Aloneness

Switzerland: No news from Jiab in Cambodia. People call me up looking for her and I tell them: Sorry, Jiab is not here right now, she’s coming back in a few days. I’m like a recorded message. This is how it is with us; Jiab is the star of the show, I’m the supporting act. Tried calling her one night last week – 6.45am in Phnom Penh, Hotel Intercontinental, room 710: ‘Just one moment please…’ and the receptionist connects me to her room; I can hear the phone ringing. Then a very sleepy voice says, quite loudly, ‘Thank you!’ and puts the phone down! Disconnected and I’m 6000 miles away again. Try again; key in this very long number and wait. Explain to the receptionist, she connects me, and same thing happens: ’Thank you!’ and puts the phone down. This time the receptionist put me on hold and, I imagine, explains that this isn’t a wake-up call, it’s an overseas call. Eventually I get through and Jiab is so totally and profoundly asleep, the conversation had to be abandoned. I guess I called too early.

Truth is, I’m in a state of aloneness here. The Worldly Winds are blowing hard and strong. In the post office sits a lady behind the glass window with her painted smile of resignation because obviously the answer is ‘no’ even though the question hasn’t been asked yet. And even when I manage to engage her in a dialogue, there’s that clear signal that if we’re going to talk, let it be known she is somebody who doesn’t listen to people – asks me a question and eyes glaze over as I give her the answer; not listening because she’s busy with the next question. Maybe she was just having a bad day.

After I get back to the apartment it feels like I’ve been wounded in battle; discomfort likely to break out into fully fledged distress any minute. I manage to do a sidestep before it locks into place. I wrote a post about this: Skillful Avoidance; if you can sidestep the clinging tendency, the ’velcro’ of self cannot attach and in its place there’s a feeling of relief, wow! how good is that! This feeling moves it all forward in a wholesome direction. These small successes are necessary here in a non-Buddhist country where people are careless about what they say at the best of times.

I’ve lived in Thailand for more than 20 years and I’m used to being in a Buddhist society where, on a very ordinary level, people are generally courteous; they smile, they’re pleasant and try to be helpful. You can see monks everywhere and there’s the atmosphere of mindfulness. When I’m in Europe, I have to take extra care in relating to others and it does get to be difficult. But that’s the way it is, and I have the opportunity to watch my reactions here whereas in Thailand I don’t have to do that. But anyway, when Jiab is with me I can get things more in perspective – and she’s not here….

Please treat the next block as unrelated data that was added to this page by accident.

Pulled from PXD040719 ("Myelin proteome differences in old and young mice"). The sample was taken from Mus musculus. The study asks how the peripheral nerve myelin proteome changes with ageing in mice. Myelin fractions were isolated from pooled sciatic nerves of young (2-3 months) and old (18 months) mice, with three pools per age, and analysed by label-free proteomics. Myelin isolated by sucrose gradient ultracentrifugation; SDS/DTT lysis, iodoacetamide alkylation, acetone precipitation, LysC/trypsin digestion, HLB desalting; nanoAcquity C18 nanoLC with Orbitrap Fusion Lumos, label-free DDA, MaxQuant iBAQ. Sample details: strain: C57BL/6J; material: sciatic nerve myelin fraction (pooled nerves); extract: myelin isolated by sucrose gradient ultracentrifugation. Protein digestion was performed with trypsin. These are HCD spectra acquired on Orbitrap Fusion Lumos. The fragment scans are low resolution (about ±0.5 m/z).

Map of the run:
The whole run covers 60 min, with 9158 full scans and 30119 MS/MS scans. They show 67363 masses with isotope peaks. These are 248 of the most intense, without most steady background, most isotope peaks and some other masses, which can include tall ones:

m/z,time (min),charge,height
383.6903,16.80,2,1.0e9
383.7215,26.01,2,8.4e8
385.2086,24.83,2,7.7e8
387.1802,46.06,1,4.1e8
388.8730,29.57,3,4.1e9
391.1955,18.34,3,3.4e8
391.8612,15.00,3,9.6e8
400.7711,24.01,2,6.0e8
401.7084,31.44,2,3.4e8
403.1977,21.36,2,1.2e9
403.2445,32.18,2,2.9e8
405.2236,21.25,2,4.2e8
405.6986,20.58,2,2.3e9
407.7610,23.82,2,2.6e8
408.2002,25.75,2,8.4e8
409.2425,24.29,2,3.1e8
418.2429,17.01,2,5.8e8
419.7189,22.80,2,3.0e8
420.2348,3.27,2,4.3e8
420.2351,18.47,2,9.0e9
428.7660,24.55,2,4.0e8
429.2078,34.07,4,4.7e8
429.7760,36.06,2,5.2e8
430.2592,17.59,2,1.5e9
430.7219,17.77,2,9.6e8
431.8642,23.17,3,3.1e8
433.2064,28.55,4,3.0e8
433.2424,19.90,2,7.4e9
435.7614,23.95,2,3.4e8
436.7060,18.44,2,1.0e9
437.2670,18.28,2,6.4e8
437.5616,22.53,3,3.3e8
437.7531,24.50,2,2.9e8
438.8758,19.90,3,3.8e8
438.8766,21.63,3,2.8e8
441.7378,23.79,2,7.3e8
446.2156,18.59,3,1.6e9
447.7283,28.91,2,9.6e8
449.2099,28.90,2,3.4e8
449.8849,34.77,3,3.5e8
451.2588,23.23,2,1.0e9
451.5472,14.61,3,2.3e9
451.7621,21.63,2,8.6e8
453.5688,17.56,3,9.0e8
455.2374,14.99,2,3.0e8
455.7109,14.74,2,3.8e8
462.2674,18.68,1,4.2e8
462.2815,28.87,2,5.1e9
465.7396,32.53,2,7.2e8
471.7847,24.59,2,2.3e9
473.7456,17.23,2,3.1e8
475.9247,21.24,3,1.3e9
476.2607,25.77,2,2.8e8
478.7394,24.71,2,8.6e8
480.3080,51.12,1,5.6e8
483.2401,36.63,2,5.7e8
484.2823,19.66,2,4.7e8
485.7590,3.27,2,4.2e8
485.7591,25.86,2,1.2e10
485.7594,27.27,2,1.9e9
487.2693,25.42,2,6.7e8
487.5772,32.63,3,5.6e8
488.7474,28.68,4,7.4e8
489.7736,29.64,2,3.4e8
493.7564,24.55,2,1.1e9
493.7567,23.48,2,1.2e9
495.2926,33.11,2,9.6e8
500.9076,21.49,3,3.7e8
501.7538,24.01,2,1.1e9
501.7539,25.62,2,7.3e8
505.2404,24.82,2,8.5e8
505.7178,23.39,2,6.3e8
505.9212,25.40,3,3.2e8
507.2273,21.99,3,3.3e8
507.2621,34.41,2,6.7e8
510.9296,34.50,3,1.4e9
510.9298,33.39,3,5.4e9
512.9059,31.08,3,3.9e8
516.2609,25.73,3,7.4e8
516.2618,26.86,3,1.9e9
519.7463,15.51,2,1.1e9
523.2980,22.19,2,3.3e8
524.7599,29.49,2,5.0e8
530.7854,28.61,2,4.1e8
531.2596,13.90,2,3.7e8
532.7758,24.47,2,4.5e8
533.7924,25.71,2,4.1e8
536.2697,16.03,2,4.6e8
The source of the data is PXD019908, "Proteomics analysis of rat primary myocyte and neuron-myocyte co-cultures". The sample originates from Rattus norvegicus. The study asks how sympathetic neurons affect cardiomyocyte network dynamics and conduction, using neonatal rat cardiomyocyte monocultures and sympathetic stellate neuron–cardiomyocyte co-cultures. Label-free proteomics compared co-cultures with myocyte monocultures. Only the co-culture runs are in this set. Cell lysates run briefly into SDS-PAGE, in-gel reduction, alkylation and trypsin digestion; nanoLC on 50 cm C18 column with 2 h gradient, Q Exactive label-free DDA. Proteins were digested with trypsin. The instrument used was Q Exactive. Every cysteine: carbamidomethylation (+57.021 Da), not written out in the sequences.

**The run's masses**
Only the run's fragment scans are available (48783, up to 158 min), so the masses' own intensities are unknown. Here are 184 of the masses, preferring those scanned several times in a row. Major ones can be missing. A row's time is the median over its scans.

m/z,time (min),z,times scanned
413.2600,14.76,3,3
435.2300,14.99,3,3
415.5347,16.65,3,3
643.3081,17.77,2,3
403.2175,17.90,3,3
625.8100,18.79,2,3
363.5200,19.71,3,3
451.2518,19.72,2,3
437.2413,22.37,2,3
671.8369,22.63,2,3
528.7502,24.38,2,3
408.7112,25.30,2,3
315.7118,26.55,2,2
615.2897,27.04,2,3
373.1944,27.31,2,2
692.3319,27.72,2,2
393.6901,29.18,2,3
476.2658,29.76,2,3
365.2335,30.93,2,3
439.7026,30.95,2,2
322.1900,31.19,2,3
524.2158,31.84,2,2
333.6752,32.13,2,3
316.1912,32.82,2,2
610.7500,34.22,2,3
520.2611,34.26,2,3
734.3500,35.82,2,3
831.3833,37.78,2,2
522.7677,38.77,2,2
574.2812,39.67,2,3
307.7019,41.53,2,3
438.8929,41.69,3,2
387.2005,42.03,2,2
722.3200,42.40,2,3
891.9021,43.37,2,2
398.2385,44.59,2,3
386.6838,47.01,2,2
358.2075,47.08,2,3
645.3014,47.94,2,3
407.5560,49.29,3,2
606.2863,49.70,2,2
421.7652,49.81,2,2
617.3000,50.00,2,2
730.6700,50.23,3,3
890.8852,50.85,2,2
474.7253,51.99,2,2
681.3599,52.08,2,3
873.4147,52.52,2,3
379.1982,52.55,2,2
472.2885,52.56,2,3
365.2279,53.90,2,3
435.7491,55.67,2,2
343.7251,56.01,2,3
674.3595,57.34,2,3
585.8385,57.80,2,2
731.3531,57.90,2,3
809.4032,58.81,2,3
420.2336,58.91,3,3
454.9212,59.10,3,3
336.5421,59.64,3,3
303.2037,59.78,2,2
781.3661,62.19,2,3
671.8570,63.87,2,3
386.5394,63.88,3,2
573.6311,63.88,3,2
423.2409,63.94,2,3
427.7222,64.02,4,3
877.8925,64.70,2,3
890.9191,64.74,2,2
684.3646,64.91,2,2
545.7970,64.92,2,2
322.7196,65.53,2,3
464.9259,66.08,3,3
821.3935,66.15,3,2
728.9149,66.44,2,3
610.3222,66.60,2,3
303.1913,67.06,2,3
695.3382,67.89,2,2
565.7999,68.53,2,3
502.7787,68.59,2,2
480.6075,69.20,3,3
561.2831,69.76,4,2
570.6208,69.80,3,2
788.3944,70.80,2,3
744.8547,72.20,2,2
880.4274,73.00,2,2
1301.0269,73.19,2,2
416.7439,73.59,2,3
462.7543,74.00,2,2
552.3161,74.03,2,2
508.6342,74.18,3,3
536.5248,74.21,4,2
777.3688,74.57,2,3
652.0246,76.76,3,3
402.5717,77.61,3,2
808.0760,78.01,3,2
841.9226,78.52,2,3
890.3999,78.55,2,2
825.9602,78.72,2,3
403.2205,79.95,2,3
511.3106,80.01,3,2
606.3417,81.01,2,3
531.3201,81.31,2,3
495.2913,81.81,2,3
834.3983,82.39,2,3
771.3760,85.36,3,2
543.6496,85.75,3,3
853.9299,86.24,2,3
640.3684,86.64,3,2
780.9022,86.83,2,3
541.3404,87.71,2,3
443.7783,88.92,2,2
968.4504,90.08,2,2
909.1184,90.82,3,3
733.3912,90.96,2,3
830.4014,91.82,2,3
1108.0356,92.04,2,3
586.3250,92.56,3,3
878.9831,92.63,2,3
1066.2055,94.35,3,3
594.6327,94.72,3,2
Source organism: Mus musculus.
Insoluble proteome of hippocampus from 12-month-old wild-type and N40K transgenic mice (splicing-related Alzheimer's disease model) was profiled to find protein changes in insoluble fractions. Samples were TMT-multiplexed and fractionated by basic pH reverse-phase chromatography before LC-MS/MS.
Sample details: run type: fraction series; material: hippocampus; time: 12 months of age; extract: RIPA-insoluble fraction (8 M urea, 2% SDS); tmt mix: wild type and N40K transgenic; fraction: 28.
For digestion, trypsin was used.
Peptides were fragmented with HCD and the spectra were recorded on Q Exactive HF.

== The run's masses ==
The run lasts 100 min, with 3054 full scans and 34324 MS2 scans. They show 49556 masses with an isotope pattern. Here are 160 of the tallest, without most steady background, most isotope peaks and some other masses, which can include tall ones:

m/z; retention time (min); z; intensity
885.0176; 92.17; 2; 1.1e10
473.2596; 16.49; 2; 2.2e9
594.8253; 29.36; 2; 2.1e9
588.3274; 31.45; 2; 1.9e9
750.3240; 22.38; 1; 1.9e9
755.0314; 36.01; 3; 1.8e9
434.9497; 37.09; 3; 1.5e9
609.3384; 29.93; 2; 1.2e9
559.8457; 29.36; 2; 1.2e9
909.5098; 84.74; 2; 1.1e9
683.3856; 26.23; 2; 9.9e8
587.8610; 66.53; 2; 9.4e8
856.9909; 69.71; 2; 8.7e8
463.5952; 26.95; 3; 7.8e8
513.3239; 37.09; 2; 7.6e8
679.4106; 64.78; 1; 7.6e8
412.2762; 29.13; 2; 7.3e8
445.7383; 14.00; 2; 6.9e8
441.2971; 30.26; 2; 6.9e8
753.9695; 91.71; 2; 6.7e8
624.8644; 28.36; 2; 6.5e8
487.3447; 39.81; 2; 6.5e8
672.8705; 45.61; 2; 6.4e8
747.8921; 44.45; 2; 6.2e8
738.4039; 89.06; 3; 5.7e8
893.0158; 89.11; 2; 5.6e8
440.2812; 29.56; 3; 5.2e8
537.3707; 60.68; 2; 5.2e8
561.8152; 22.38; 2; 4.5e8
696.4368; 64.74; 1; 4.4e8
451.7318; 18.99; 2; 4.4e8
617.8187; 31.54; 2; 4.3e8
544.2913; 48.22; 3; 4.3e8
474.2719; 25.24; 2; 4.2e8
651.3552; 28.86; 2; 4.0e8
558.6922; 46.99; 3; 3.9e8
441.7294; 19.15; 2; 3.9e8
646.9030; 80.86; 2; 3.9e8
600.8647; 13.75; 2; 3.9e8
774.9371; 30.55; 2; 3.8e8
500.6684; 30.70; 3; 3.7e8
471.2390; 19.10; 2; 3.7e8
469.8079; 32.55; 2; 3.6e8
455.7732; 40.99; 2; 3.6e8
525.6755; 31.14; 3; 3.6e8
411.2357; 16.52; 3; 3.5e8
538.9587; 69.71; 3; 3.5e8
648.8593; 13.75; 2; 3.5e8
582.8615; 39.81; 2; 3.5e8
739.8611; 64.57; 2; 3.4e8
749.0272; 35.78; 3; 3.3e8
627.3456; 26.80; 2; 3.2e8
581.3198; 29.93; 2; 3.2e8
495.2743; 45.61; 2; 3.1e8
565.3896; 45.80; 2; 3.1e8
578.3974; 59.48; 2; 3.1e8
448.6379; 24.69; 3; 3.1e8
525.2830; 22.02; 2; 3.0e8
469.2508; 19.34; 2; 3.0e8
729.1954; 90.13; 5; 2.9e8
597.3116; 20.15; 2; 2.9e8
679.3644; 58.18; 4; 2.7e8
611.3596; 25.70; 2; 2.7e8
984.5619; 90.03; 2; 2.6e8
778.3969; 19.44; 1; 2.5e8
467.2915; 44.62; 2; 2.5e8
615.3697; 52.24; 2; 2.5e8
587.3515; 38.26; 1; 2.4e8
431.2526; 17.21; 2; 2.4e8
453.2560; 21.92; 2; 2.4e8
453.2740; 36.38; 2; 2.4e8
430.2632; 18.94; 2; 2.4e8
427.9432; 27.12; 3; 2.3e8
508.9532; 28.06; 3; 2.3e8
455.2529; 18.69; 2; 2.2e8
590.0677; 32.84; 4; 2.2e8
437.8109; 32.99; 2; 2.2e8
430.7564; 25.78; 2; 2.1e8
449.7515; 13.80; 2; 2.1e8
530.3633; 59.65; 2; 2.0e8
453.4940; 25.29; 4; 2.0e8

I’m part of it but not ‘in’ it and can see what’s going on; insulated against the fierceness of it. I get into the apartment at the end of the day, door is closed and it’s all gone. My files, books and notes about the Buddha’s teaching are here. All my friends in the world seen through the window of computer screen are practicing Buddhists and I have a small correspondence with Buddhist monks. If the doorbell rings, I take a deep breath because it’s not impossible the flames of unrest will come leaping into my quiet space and what I’ve noticed is that it’s an all-inclusive situation; my reactions, my aversion to it, all become part of the ‘me’ thing.

The fact that I dislike it exacerbates the problem – then I heard Ajahn A. saying something wise about it’s the energy we use in being averse that creates the obstacle, not the ‘obstacle’ itself. The energy accumulates and the tendency is for it to come into ‘being’. All the usual suspects are there; the same old familiar stories unfolding. I can see the accumulated energy; simply that and nothing more. I don’t need to love it, don’t need to hate it, don’t need to hold on to it: ‘Sabbe dhamma nalam abhinivesaya’. Nothing whatsoever should be clung to. There’s a separation from all ‘likes’ and dislikes’; a pleasant feeling of aloneness and wishing people well.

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The Eight Worldly Winds, Ratanagiri Newsletter [Link to: Hilltop]

Photo: Louk Vreeswijk